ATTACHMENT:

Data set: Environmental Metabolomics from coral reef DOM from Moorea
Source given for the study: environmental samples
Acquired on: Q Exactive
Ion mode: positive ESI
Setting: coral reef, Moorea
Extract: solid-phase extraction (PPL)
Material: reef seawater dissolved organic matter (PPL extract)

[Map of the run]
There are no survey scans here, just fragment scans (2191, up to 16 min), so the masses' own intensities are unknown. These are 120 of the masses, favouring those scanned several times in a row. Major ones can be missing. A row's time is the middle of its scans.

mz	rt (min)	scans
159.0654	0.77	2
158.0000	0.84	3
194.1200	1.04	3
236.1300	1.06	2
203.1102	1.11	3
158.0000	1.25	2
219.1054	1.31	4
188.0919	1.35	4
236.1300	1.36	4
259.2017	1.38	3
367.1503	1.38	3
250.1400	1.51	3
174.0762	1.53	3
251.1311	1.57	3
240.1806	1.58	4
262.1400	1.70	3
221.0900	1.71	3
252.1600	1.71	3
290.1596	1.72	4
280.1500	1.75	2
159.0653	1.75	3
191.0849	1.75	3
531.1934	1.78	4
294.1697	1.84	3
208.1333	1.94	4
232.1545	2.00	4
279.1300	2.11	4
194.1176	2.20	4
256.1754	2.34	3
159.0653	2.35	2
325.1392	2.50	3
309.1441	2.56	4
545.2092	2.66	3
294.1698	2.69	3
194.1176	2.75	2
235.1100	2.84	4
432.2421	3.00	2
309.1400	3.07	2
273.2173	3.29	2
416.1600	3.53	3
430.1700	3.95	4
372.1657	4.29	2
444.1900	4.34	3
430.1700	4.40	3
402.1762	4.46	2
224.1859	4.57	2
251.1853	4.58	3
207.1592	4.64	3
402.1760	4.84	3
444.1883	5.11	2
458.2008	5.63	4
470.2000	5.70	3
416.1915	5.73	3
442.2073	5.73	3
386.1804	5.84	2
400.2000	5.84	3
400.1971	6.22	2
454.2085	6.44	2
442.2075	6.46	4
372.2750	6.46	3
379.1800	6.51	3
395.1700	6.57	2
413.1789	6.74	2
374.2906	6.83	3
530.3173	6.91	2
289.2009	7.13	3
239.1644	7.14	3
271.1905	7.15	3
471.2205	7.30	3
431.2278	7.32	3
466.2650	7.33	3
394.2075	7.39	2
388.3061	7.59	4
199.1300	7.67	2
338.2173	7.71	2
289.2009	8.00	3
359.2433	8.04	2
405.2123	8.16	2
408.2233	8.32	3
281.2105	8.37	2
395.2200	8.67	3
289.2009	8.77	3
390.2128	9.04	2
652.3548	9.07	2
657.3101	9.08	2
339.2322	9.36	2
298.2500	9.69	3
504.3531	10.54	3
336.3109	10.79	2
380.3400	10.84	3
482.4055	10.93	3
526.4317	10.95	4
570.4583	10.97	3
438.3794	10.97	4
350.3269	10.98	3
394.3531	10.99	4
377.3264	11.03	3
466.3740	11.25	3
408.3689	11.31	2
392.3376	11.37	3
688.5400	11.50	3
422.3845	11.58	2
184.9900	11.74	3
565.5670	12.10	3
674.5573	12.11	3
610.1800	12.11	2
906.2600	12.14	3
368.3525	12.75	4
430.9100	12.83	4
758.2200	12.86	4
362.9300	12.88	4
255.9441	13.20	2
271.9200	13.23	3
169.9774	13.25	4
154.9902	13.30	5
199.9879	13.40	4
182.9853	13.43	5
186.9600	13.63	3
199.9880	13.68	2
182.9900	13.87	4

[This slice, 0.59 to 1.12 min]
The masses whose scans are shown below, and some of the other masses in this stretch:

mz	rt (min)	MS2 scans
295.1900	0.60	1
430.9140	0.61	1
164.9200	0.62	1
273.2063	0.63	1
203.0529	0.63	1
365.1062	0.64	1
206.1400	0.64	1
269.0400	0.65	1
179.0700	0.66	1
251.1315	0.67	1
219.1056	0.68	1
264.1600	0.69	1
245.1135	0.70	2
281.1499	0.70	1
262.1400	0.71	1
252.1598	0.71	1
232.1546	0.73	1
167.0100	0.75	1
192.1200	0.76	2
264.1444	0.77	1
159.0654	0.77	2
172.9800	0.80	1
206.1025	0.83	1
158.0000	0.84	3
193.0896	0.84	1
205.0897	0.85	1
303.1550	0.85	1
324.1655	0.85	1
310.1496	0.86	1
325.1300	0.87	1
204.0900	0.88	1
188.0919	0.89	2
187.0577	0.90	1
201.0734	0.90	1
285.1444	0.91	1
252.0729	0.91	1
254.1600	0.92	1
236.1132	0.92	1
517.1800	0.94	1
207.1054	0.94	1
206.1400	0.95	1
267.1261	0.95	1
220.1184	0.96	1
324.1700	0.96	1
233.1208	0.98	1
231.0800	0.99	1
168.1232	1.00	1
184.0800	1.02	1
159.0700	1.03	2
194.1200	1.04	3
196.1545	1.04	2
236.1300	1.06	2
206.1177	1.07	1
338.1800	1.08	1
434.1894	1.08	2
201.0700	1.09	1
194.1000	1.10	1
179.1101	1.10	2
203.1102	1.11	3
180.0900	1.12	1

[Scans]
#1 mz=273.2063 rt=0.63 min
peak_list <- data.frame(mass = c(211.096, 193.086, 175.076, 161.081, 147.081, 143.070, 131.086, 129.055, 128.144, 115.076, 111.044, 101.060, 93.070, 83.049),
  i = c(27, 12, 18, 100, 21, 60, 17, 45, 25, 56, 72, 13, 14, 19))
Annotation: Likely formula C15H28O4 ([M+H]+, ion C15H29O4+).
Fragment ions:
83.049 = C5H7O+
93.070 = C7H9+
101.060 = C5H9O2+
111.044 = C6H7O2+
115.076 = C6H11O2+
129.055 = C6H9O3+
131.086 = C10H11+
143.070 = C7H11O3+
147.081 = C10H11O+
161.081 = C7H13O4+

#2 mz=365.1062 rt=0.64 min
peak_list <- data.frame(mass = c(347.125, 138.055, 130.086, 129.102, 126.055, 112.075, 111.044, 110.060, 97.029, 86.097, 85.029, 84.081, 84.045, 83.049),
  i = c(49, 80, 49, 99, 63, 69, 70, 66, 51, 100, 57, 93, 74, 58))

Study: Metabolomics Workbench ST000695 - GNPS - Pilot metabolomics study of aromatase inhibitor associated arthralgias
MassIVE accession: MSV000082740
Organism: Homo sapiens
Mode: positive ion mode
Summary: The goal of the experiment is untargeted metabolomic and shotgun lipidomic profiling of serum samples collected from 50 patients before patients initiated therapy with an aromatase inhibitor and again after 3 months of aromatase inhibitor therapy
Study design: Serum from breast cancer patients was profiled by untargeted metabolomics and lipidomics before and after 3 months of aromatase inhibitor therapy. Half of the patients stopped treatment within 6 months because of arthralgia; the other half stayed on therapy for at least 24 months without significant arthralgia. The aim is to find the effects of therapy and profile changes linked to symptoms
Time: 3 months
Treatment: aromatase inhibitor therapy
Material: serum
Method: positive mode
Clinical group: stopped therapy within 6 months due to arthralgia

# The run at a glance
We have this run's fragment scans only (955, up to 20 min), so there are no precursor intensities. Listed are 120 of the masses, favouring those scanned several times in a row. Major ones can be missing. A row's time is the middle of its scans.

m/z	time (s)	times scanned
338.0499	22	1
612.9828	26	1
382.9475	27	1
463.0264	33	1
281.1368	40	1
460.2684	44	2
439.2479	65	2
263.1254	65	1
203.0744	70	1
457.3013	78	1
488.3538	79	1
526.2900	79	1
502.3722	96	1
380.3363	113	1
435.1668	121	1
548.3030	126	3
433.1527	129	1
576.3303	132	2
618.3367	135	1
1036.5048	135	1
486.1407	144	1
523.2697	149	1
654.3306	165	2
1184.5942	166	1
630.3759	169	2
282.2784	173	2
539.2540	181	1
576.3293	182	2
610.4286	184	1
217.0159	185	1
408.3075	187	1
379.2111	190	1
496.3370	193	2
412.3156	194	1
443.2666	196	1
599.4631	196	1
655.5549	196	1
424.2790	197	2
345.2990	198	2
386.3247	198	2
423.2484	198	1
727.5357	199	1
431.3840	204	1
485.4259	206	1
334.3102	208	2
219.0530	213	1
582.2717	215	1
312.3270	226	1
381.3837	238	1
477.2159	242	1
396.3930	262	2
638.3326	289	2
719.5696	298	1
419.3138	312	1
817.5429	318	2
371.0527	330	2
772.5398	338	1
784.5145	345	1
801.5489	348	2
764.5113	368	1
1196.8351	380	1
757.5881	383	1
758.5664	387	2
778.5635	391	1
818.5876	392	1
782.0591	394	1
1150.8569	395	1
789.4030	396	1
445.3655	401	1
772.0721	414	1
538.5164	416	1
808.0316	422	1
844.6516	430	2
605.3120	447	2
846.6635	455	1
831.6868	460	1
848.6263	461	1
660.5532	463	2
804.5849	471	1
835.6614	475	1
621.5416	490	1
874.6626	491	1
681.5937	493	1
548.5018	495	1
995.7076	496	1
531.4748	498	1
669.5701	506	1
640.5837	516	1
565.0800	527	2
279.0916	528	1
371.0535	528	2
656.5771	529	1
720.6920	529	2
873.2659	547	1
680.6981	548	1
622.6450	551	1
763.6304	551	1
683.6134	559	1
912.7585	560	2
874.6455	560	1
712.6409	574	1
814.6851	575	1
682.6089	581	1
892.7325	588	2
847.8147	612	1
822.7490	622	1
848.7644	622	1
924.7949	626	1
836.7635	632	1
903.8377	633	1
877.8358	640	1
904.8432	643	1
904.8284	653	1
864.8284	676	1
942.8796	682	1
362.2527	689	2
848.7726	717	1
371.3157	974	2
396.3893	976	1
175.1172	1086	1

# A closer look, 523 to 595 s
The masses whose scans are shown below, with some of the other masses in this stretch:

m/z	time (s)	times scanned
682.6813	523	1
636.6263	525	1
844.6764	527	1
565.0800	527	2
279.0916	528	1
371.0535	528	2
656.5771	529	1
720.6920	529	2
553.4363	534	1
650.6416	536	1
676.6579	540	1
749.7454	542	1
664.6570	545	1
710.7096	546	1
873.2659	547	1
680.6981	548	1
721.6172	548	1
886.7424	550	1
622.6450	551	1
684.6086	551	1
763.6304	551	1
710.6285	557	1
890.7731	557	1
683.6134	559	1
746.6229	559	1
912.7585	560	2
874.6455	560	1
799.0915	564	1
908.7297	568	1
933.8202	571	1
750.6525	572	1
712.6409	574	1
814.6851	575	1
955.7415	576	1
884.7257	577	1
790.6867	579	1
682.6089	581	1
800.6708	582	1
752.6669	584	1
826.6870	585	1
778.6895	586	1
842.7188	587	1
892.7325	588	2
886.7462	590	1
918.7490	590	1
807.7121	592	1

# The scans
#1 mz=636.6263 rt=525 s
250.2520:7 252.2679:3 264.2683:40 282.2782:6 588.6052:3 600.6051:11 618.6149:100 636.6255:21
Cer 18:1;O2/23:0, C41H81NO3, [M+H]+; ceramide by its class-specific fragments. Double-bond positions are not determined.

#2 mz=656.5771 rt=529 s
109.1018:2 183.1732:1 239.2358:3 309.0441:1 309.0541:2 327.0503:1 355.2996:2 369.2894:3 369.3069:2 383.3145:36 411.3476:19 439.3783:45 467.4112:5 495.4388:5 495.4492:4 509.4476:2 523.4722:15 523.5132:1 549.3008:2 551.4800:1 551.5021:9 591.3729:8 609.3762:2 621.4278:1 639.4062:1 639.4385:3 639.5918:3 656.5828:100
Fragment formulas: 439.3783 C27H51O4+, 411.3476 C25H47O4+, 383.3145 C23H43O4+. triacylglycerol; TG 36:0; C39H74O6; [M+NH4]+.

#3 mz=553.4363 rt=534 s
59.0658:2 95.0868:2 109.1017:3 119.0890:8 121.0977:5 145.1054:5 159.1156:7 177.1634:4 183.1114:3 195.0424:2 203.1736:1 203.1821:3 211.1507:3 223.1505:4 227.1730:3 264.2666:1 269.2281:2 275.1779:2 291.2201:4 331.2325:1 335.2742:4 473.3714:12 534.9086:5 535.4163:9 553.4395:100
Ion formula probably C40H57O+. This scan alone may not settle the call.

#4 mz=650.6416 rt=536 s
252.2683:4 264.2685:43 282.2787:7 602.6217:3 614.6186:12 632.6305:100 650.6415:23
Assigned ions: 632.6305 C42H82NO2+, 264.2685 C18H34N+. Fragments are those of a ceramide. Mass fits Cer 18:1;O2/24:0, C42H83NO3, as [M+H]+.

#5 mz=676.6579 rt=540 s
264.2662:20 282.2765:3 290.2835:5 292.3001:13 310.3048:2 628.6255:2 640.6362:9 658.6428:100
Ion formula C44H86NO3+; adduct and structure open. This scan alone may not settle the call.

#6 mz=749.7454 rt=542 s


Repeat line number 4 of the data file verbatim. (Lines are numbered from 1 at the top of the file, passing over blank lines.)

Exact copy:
Ion mode: positive ESI